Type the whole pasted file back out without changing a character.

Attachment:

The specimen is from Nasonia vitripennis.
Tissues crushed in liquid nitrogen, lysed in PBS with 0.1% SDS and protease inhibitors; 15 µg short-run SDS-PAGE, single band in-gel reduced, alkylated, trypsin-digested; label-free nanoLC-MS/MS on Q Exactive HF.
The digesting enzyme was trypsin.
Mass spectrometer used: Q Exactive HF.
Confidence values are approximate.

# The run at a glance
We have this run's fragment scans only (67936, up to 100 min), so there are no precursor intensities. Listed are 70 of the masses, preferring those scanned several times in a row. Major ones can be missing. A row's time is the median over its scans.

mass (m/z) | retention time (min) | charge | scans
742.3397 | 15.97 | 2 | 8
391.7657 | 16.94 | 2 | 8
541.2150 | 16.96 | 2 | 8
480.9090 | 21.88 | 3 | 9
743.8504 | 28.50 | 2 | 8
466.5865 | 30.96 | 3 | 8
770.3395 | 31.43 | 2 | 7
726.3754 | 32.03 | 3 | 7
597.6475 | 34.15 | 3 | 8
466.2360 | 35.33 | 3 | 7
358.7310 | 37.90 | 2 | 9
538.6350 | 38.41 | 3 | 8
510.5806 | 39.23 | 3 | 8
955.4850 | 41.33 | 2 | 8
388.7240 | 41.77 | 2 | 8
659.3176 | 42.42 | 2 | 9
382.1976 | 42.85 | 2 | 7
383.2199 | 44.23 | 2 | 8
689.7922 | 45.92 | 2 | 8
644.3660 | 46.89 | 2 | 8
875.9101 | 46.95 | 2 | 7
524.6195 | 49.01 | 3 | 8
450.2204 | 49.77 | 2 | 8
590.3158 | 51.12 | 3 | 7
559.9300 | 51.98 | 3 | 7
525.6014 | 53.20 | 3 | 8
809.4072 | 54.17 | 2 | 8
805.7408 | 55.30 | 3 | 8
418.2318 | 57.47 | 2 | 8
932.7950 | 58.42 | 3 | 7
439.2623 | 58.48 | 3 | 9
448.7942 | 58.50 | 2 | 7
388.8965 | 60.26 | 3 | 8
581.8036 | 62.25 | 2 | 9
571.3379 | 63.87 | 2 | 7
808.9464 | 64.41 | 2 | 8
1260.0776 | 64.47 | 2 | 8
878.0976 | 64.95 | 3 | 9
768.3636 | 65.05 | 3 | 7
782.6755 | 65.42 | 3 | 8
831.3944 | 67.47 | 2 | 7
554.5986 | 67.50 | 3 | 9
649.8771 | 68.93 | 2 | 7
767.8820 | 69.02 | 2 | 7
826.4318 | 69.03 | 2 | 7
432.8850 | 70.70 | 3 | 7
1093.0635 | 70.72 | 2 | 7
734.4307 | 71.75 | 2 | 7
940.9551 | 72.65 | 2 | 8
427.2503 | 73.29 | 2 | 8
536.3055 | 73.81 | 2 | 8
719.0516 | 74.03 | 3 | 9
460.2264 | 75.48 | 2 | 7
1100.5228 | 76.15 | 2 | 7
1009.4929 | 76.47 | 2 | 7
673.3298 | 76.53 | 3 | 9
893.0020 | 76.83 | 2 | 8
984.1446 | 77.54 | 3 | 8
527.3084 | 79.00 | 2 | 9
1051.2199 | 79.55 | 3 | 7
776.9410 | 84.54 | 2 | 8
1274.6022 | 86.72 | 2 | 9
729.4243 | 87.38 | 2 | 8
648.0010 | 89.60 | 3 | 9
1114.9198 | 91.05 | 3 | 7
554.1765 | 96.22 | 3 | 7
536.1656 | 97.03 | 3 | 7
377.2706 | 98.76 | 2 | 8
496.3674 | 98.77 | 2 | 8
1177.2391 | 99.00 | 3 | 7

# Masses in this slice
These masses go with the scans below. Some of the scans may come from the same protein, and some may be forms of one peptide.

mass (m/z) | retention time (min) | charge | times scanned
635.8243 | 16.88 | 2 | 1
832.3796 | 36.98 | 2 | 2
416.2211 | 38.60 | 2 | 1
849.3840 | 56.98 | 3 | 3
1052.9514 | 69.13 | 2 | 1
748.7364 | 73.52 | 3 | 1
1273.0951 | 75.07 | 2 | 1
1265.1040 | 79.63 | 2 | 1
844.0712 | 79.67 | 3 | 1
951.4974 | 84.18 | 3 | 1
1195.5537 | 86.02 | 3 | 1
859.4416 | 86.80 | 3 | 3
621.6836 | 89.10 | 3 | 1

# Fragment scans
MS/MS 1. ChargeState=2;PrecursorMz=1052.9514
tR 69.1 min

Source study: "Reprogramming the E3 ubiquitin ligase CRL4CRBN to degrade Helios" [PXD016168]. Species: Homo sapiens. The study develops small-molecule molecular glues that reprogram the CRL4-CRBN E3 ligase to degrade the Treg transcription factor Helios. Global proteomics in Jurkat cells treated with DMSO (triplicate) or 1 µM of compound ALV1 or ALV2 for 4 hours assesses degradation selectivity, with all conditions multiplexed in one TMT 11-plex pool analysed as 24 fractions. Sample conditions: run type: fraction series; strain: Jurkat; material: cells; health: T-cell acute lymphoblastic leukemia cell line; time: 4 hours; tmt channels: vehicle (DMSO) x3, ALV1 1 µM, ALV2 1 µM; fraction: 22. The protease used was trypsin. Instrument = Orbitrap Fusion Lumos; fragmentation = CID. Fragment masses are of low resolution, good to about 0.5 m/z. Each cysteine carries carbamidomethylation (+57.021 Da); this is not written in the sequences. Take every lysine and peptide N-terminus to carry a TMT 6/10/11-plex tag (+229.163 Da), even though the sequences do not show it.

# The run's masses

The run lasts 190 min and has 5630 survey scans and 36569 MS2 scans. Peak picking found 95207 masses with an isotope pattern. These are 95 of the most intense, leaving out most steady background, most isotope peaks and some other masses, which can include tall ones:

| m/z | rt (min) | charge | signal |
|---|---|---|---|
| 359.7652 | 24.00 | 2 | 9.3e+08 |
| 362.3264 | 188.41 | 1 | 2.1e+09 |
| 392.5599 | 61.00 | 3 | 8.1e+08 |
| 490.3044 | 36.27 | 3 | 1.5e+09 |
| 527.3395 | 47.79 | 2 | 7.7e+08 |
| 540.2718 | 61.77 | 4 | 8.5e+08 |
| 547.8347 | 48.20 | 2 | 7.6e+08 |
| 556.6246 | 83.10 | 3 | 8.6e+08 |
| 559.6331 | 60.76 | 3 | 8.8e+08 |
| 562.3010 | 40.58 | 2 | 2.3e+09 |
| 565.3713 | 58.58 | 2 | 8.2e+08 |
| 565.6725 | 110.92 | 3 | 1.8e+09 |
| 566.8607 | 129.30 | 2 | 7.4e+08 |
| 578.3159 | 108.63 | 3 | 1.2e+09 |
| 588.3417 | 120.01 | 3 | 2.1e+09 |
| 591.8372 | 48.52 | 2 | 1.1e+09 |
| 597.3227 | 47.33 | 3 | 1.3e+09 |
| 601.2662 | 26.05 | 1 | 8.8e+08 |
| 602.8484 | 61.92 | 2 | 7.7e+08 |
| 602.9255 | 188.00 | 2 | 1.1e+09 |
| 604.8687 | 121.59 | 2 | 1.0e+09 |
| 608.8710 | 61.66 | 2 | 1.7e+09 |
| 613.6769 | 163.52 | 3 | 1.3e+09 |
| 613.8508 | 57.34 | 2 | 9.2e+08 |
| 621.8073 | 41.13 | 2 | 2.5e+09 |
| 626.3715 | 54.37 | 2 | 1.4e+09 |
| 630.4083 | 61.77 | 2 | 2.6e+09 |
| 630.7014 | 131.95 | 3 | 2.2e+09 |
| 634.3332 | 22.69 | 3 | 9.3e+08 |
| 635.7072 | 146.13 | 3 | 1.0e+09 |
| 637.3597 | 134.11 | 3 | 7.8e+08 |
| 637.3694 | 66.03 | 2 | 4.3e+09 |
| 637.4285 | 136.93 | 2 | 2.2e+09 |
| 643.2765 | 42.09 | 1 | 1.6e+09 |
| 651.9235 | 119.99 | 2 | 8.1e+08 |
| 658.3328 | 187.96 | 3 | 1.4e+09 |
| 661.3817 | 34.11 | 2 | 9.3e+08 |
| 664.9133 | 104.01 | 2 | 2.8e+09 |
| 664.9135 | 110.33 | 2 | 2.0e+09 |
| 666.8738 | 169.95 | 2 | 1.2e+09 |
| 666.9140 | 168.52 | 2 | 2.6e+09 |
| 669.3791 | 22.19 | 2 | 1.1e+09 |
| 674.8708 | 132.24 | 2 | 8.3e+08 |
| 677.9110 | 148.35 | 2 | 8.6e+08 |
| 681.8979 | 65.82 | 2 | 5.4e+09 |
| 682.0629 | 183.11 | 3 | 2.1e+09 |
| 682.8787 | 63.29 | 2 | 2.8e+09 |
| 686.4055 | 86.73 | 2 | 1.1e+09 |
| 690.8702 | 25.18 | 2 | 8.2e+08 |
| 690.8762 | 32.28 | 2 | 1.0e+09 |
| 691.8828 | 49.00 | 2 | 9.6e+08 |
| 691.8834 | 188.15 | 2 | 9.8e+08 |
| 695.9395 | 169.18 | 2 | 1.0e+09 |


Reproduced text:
The specimen is from Nasonia vitripennis.
Tissues crushed in liquid nitrogen, lysed in PBS with 0.1% SDS and protease inhibitors; 15 µg short-run SDS-PAGE, single band in-gel reduced, alkylated, trypsin-digested; label-free nanoLC-MS/MS on Q Exactive HF.
The digesting enzyme was trypsin.
Mass spectrometer used: Q Exactive HF.
Confidence values are approximate.

# The run at a glance
We have this run's fragment scans only (67936, up to 100 min), so there are no precursor intensities. Listed are 70 of the masses, preferring those scanned several times in a row. Major ones can be missing. A row's time is the median over its scans.

mass (m/z) | retention time (min) | charge | scans
742.3397 | 15.97 | 2 | 8
391.7657 | 16.94 | 2 | 8
541.2150 | 16.96 | 2 | 8
480.9090 | 21.88 | 3 | 9
743.8504 | 28.50 | 2 | 8
466.5865 | 30.96 | 3 | 8
770.3395 | 31.43 | 2 | 7
726.3754 | 32.03 | 3 | 7
597.6475 | 34.15 | 3 | 8
466.2360 | 35.33 | 3 | 7
358.7310 | 37.90 | 2 | 9
538.6350 | 38.41 | 3 | 8
510.5806 | 39.23 | 3 | 8
955.4850 | 41.33 | 2 | 8
388.7240 | 41.77 | 2 | 8
659.3176 | 42.42 | 2 | 9
382.1976 | 42.85 | 2 | 7
383.2199 | 44.23 | 2 | 8
689.7922 | 45.92 | 2 | 8
644.3660 | 46.89 | 2 | 8
875.9101 | 46.95 | 2 | 7
524.6195 | 49.01 | 3 | 8
450.2204 | 49.77 | 2 | 8
590.3158 | 51.12 | 3 | 7
559.9300 | 51.98 | 3 | 7
525.6014 | 53.20 | 3 | 8
809.4072 | 54.17 | 2 | 8
805.7408 | 55.30 | 3 | 8
418.2318 | 57.47 | 2 | 8
932.7950 | 58.42 | 3 | 7
439.2623 | 58.48 | 3 | 9
448.7942 | 58.50 | 2 | 7
388.8965 | 60.26 | 3 | 8
581.8036 | 62.25 | 2 | 9
571.3379 | 63.87 | 2 | 7
808.9464 | 64.41 | 2 | 8
1260.0776 | 64.47 | 2 | 8
878.0976 | 64.95 | 3 | 9
768.3636 | 65.05 | 3 | 7
782.6755 | 65.42 | 3 | 8
831.3944 | 67.47 | 2 | 7
554.5986 | 67.50 | 3 | 9
649.8771 | 68.93 | 2 | 7
767.8820 | 69.02 | 2 | 7
826.4318 | 69.03 | 2 | 7
432.8850 | 70.70 | 3 | 7
1093.0635 | 70.72 | 2 | 7
734.4307 | 71.75 | 2 | 7
940.9551 | 72.65 | 2 | 8
427.2503 | 73.29 | 2 | 8
536.3055 | 73.81 | 2 | 8
719.0516 | 74.03 | 3 | 9
460.2264 | 75.48 | 2 | 7
1100.5228 | 76.15 | 2 | 7
1009.4929 | 76.47 | 2 | 7
673.3298 | 76.53 | 3 | 9
893.0020 | 76.83 | 2 | 8
984.1446 | 77.54 | 3 | 8
527.3084 | 79.00 | 2 | 9
1051.2199 | 79.55 | 3 | 7
776.9410 | 84.54 | 2 | 8
1274.6022 | 86.72 | 2 | 9
729.4243 | 87.38 | 2 | 8
648.0010 | 89.60 | 3 | 9
1114.9198 | 91.05 | 3 | 7
554.1765 | 96.22 | 3 | 7
536.1656 | 97.03 | 3 | 7
377.2706 | 98.76 | 2 | 8
496.3674 | 98.77 | 2 | 8
1177.2391 | 99.00 | 3 | 7

# Masses in this slice
These masses go with the scans below. Some of the scans may come from the same protein, and some may be forms of one peptide.

mass (m/z) | retention time (min) | charge | times scanned
635.8243 | 16.88 | 2 | 1
832.3796 | 36.98 | 2 | 2
416.2211 | 38.60 | 2 | 1
849.3840 | 56.98 | 3 | 3
1052.9514 | 69.13 | 2 | 1
748.7364 | 73.52 | 3 | 1
1273.0951 | 75.07 | 2 | 1
1265.1040 | 79.63 | 2 | 1
844.0712 | 79.67 | 3 | 1
951.4974 | 84.18 | 3 | 1
1195.5537 | 86.02 | 3 | 1
859.4416 | 86.80 | 3 | 3
621.6836 | 89.10 | 3 | 1

# Fragment scans
MS/MS 1. ChargeState=2;PrecursorMz=1052.9514
tR 69.1 min

Source study: "Reprogramming the E3 ubiquitin ligase CRL4CRBN to degrade Helios" [PXD016168]. Species: Homo sapiens. The study develops small-molecule molecular glues that reprogram the CRL4-CRBN E3 ligase to degrade the Treg transcription factor Helios. Global proteomics in Jurkat cells treated with DMSO (triplicate) or 1 µM of compound ALV1 or ALV2 for 4 hours assesses degradation selectivity, with all conditions multiplexed in one TMT 11-plex pool analysed as 24 fractions. Sample conditions: run type: fraction series; strain: Jurkat; material: cells; health: T-cell acute lymphoblastic leukemia cell line; time: 4 hours; tmt channels: vehicle (DMSO) x3, ALV1 1 µM, ALV2 1 µM; fraction: 22. The protease used was trypsin. Instrument = Orbitrap Fusion Lumos; fragmentation = CID. Fragment masses are of low resolution, good to about 0.5 m/z. Each cysteine carries carbamidomethylation (+57.021 Da); this is not written in the sequences. Take every lysine and peptide N-terminus to carry a TMT 6/10/11-plex tag (+229.163 Da), even though the sequences do not show it.

# The run's masses

The run lasts 190 min and has 5630 survey scans and 36569 MS2 scans. Peak picking found 95207 masses with an isotope pattern. These are 95 of the most intense, leaving out most steady background, most isotope peaks and some other masses, which can include tall ones:

| m/z | rt (min) | charge | signal |
|---|---|---|---|
| 359.7652 | 24.00 | 2 | 9.3e+08 |
| 362.3264 | 188.41 | 1 | 2.1e+09 |
| 392.5599 | 61.00 | 3 | 8.1e+08 |
| 490.3044 | 36.27 | 3 | 1.5e+09 |
| 527.3395 | 47.79 | 2 | 7.7e+08 |
| 540.2718 | 61.77 | 4 | 8.5e+08 |
| 547.8347 | 48.20 | 2 | 7.6e+08 |
| 556.6246 | 83.10 | 3 | 8.6e+08 |
| 559.6331 | 60.76 | 3 | 8.8e+08 |
| 562.3010 | 40.58 | 2 | 2.3e+09 |
| 565.3713 | 58.58 | 2 | 8.2e+08 |
| 565.6725 | 110.92 | 3 | 1.8e+09 |
| 566.8607 | 129.30 | 2 | 7.4e+08 |
| 578.3159 | 108.63 | 3 | 1.2e+09 |
| 588.3417 | 120.01 | 3 | 2.1e+09 |
| 591.8372 | 48.52 | 2 | 1.1e+09 |
| 597.3227 | 47.33 | 3 | 1.3e+09 |
| 601.2662 | 26.05 | 1 | 8.8e+08 |
| 602.8484 | 61.92 | 2 | 7.7e+08 |
| 602.9255 | 188.00 | 2 | 1.1e+09 |
| 604.8687 | 121.59 | 2 | 1.0e+09 |
| 608.8710 | 61.66 | 2 | 1.7e+09 |
| 613.6769 | 163.52 | 3 | 1.3e+09 |
| 613.8508 | 57.34 | 2 | 9.2e+08 |
| 621.8073 | 41.13 | 2 | 2.5e+09 |
| 626.3715 | 54.37 | 2 | 1.4e+09 |
| 630.4083 | 61.77 | 2 | 2.6e+09 |
| 630.7014 | 131.95 | 3 | 2.2e+09 |
| 634.3332 | 22.69 | 3 | 9.3e+08 |
| 635.7072 | 146.13 | 3 | 1.0e+09 |
| 637.3597 | 134.11 | 3 | 7.8e+08 |
| 637.3694 | 66.03 | 2 | 4.3e+09 |
| 637.4285 | 136.93 | 2 | 2.2e+09 |
| 643.2765 | 42.09 | 1 | 1.6e+09 |
| 651.9235 | 119.99 | 2 | 8.1e+08 |
| 658.3328 | 187.96 | 3 | 1.4e+09 |
| 661.3817 | 34.11 | 2 | 9.3e+08 |
| 664.9133 | 104.01 | 2 | 2.8e+09 |
| 664.9135 | 110.33 | 2 | 2.0e+09 |
| 666.8738 | 169.95 | 2 | 1.2e+09 |
| 666.9140 | 168.52 | 2 | 2.6e+09 |
| 669.3791 | 22.19 | 2 | 1.1e+09 |
| 674.8708 | 132.24 | 2 | 8.3e+08 |
| 677.9110 | 148.35 | 2 | 8.6e+08 |
| 681.8979 | 65.82 | 2 | 5.4e+09 |
| 682.0629 | 183.11 | 3 | 2.1e+09 |
| 682.8787 | 63.29 | 2 | 2.8e+09 |
| 686.4055 | 86.73 | 2 | 1.1e+09 |
| 690.8702 | 25.18 | 2 | 8.2e+08 |
| 690.8762 | 32.28 | 2 | 1.0e+09 |
| 691.8828 | 49.00 | 2 | 9.6e+08 |
| 691.8834 | 188.15 | 2 | 9.8e+08 |
| 695.9395 | 169.18 | 2 | 1.0e+09 |